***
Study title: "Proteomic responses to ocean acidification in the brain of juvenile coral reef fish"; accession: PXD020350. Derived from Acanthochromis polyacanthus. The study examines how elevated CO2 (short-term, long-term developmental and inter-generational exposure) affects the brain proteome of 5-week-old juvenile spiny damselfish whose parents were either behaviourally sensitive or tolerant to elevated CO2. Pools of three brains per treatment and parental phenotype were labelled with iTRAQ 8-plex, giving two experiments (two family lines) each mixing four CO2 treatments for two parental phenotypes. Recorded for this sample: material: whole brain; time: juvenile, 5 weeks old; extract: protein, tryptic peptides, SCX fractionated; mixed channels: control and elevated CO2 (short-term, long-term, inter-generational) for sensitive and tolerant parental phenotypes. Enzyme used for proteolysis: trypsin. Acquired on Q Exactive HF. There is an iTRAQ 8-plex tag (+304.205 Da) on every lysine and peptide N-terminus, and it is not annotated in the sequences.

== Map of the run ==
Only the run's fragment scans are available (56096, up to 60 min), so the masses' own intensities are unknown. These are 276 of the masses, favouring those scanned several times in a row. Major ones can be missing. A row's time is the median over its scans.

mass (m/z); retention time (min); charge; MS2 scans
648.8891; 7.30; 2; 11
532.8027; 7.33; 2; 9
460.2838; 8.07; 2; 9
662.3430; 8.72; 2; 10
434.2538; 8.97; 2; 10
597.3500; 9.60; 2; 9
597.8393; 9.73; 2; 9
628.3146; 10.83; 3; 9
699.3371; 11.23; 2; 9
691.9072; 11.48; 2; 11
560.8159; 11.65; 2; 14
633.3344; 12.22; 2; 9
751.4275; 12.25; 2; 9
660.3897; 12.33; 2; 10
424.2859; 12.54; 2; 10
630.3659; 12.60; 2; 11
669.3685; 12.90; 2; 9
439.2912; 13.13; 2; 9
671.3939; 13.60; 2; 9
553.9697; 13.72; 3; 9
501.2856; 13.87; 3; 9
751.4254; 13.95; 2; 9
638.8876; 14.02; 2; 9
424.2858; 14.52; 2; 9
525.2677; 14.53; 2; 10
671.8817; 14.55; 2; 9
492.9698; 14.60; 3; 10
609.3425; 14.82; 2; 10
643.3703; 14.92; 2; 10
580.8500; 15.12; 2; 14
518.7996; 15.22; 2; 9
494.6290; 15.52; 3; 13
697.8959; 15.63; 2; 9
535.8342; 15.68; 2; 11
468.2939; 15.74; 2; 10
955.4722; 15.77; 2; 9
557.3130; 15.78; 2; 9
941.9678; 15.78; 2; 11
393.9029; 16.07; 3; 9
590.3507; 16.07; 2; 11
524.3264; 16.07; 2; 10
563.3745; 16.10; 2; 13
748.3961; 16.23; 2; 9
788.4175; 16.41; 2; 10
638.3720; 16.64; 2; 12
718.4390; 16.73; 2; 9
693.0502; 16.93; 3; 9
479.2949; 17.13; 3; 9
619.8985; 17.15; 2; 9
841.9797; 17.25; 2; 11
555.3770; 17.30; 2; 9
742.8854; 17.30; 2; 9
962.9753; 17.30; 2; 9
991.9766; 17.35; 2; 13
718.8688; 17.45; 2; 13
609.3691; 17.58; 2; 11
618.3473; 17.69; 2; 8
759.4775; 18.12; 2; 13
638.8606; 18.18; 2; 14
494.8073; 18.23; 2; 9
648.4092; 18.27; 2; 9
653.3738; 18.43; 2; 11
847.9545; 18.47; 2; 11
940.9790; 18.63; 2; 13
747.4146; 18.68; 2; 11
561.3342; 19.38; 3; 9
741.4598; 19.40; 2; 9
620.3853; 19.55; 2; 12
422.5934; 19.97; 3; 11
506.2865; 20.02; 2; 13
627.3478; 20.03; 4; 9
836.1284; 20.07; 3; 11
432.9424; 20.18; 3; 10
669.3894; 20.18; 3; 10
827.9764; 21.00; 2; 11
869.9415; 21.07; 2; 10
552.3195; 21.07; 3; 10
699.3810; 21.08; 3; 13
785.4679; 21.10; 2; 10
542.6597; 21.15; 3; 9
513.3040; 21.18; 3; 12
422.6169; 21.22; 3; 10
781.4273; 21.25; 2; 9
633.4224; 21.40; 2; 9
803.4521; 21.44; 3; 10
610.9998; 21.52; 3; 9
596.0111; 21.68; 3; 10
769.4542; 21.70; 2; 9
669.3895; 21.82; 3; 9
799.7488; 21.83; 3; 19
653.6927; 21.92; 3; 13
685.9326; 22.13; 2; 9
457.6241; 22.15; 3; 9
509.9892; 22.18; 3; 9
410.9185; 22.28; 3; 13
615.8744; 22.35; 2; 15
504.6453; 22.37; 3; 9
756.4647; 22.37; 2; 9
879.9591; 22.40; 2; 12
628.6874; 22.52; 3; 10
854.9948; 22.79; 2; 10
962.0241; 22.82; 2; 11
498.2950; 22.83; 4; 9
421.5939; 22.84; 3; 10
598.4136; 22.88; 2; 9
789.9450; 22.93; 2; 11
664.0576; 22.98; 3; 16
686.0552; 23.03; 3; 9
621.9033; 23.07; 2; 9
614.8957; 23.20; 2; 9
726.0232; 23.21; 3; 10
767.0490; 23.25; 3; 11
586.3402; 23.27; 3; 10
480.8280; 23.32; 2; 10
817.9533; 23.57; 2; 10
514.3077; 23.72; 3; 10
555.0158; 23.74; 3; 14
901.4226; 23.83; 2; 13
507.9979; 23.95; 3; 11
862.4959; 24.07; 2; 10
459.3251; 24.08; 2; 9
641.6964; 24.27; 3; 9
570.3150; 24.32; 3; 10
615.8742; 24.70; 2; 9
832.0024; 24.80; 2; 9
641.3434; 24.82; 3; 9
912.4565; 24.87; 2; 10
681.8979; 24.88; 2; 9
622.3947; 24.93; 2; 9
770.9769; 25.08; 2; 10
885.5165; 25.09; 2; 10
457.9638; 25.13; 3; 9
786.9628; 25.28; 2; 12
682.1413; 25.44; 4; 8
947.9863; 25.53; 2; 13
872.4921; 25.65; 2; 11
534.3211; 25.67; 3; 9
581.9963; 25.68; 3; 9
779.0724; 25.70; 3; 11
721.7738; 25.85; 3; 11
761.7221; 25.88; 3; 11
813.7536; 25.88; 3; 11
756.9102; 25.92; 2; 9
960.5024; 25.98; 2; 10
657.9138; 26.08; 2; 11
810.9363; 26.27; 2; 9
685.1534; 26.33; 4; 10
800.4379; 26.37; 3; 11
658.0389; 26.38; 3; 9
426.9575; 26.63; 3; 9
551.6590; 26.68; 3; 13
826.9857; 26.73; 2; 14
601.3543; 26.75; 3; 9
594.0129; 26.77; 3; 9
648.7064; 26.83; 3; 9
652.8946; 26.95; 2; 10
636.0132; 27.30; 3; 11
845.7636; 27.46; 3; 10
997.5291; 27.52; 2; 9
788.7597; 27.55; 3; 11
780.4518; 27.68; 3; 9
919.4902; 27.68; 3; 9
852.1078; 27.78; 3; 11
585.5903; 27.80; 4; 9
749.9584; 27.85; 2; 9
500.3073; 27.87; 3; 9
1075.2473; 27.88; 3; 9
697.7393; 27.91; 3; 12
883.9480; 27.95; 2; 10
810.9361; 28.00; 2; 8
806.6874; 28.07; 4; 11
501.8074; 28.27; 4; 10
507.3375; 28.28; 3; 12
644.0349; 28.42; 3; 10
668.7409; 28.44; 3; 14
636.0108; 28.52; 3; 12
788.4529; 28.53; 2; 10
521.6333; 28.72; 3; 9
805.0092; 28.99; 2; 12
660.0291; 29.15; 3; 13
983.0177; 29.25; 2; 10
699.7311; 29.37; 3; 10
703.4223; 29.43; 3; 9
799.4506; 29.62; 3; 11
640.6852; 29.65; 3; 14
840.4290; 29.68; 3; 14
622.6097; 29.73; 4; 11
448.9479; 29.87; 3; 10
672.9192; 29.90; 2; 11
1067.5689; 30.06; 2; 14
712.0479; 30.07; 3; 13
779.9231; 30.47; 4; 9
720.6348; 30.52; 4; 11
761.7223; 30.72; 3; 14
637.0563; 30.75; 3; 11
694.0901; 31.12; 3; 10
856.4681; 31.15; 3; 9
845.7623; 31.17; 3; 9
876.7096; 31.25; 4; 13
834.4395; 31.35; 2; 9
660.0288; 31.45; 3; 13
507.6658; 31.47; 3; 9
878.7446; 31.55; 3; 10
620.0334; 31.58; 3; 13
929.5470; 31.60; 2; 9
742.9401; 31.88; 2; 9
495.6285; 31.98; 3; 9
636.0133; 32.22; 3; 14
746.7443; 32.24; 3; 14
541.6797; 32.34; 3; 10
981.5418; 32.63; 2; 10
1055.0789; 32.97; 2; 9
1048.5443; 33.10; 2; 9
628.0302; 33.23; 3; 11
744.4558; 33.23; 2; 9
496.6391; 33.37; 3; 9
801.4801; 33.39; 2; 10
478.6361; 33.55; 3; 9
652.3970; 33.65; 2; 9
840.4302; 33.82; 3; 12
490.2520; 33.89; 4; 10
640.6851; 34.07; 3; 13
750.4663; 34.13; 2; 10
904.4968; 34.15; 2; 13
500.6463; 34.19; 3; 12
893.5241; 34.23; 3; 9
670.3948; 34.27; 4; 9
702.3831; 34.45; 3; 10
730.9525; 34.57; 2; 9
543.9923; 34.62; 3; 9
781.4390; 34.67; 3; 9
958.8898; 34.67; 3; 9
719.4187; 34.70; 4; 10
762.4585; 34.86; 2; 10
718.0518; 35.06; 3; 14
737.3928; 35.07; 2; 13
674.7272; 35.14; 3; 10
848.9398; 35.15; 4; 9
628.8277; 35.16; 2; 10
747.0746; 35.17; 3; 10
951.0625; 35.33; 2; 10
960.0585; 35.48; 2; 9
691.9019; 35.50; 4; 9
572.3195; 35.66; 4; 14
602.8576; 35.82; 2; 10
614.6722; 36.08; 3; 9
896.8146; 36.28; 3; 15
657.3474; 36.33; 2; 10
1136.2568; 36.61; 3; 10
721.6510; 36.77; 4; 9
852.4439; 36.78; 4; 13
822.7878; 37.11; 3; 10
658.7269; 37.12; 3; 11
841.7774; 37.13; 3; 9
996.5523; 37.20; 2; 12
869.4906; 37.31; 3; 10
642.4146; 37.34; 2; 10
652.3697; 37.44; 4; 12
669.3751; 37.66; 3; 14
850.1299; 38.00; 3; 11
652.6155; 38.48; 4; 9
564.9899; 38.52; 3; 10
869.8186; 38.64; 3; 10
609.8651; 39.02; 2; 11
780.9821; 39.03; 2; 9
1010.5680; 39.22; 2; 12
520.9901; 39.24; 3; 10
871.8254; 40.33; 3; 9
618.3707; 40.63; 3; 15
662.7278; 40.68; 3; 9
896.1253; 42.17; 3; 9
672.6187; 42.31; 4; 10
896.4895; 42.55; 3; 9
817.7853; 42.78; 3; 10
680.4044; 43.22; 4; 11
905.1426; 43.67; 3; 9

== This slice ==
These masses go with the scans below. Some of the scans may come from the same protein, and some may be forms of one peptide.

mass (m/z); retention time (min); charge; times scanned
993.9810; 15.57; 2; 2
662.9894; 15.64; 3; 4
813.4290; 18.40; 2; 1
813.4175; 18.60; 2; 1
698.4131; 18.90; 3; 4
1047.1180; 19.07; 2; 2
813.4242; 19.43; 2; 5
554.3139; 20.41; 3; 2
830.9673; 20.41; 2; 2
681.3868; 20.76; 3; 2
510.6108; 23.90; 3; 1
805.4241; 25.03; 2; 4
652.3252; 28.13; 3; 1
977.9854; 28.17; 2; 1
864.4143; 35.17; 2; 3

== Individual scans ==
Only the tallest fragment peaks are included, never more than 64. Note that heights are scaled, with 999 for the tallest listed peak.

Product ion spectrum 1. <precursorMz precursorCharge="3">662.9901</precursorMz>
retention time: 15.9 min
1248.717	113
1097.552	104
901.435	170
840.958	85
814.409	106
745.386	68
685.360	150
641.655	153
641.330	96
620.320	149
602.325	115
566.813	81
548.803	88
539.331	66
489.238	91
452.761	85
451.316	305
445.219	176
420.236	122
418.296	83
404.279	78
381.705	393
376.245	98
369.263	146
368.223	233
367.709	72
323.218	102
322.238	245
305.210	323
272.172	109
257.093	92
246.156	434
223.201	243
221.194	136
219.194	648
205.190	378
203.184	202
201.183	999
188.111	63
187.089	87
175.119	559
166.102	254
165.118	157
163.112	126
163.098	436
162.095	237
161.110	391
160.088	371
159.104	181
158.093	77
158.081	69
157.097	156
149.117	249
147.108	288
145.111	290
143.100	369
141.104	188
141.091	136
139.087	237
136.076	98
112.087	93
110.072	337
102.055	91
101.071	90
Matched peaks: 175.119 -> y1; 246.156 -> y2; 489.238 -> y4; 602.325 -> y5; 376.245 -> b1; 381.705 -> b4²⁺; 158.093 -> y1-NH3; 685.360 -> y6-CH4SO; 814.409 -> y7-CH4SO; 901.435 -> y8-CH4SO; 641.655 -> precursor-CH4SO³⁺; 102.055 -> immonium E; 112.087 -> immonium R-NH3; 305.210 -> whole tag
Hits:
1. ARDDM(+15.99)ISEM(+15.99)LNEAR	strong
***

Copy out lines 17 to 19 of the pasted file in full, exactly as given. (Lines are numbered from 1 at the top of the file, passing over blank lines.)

751.4275; 12.25; 2; 9
660.3897; 12.33; 2; 10
424.2859; 12.54; 2; 10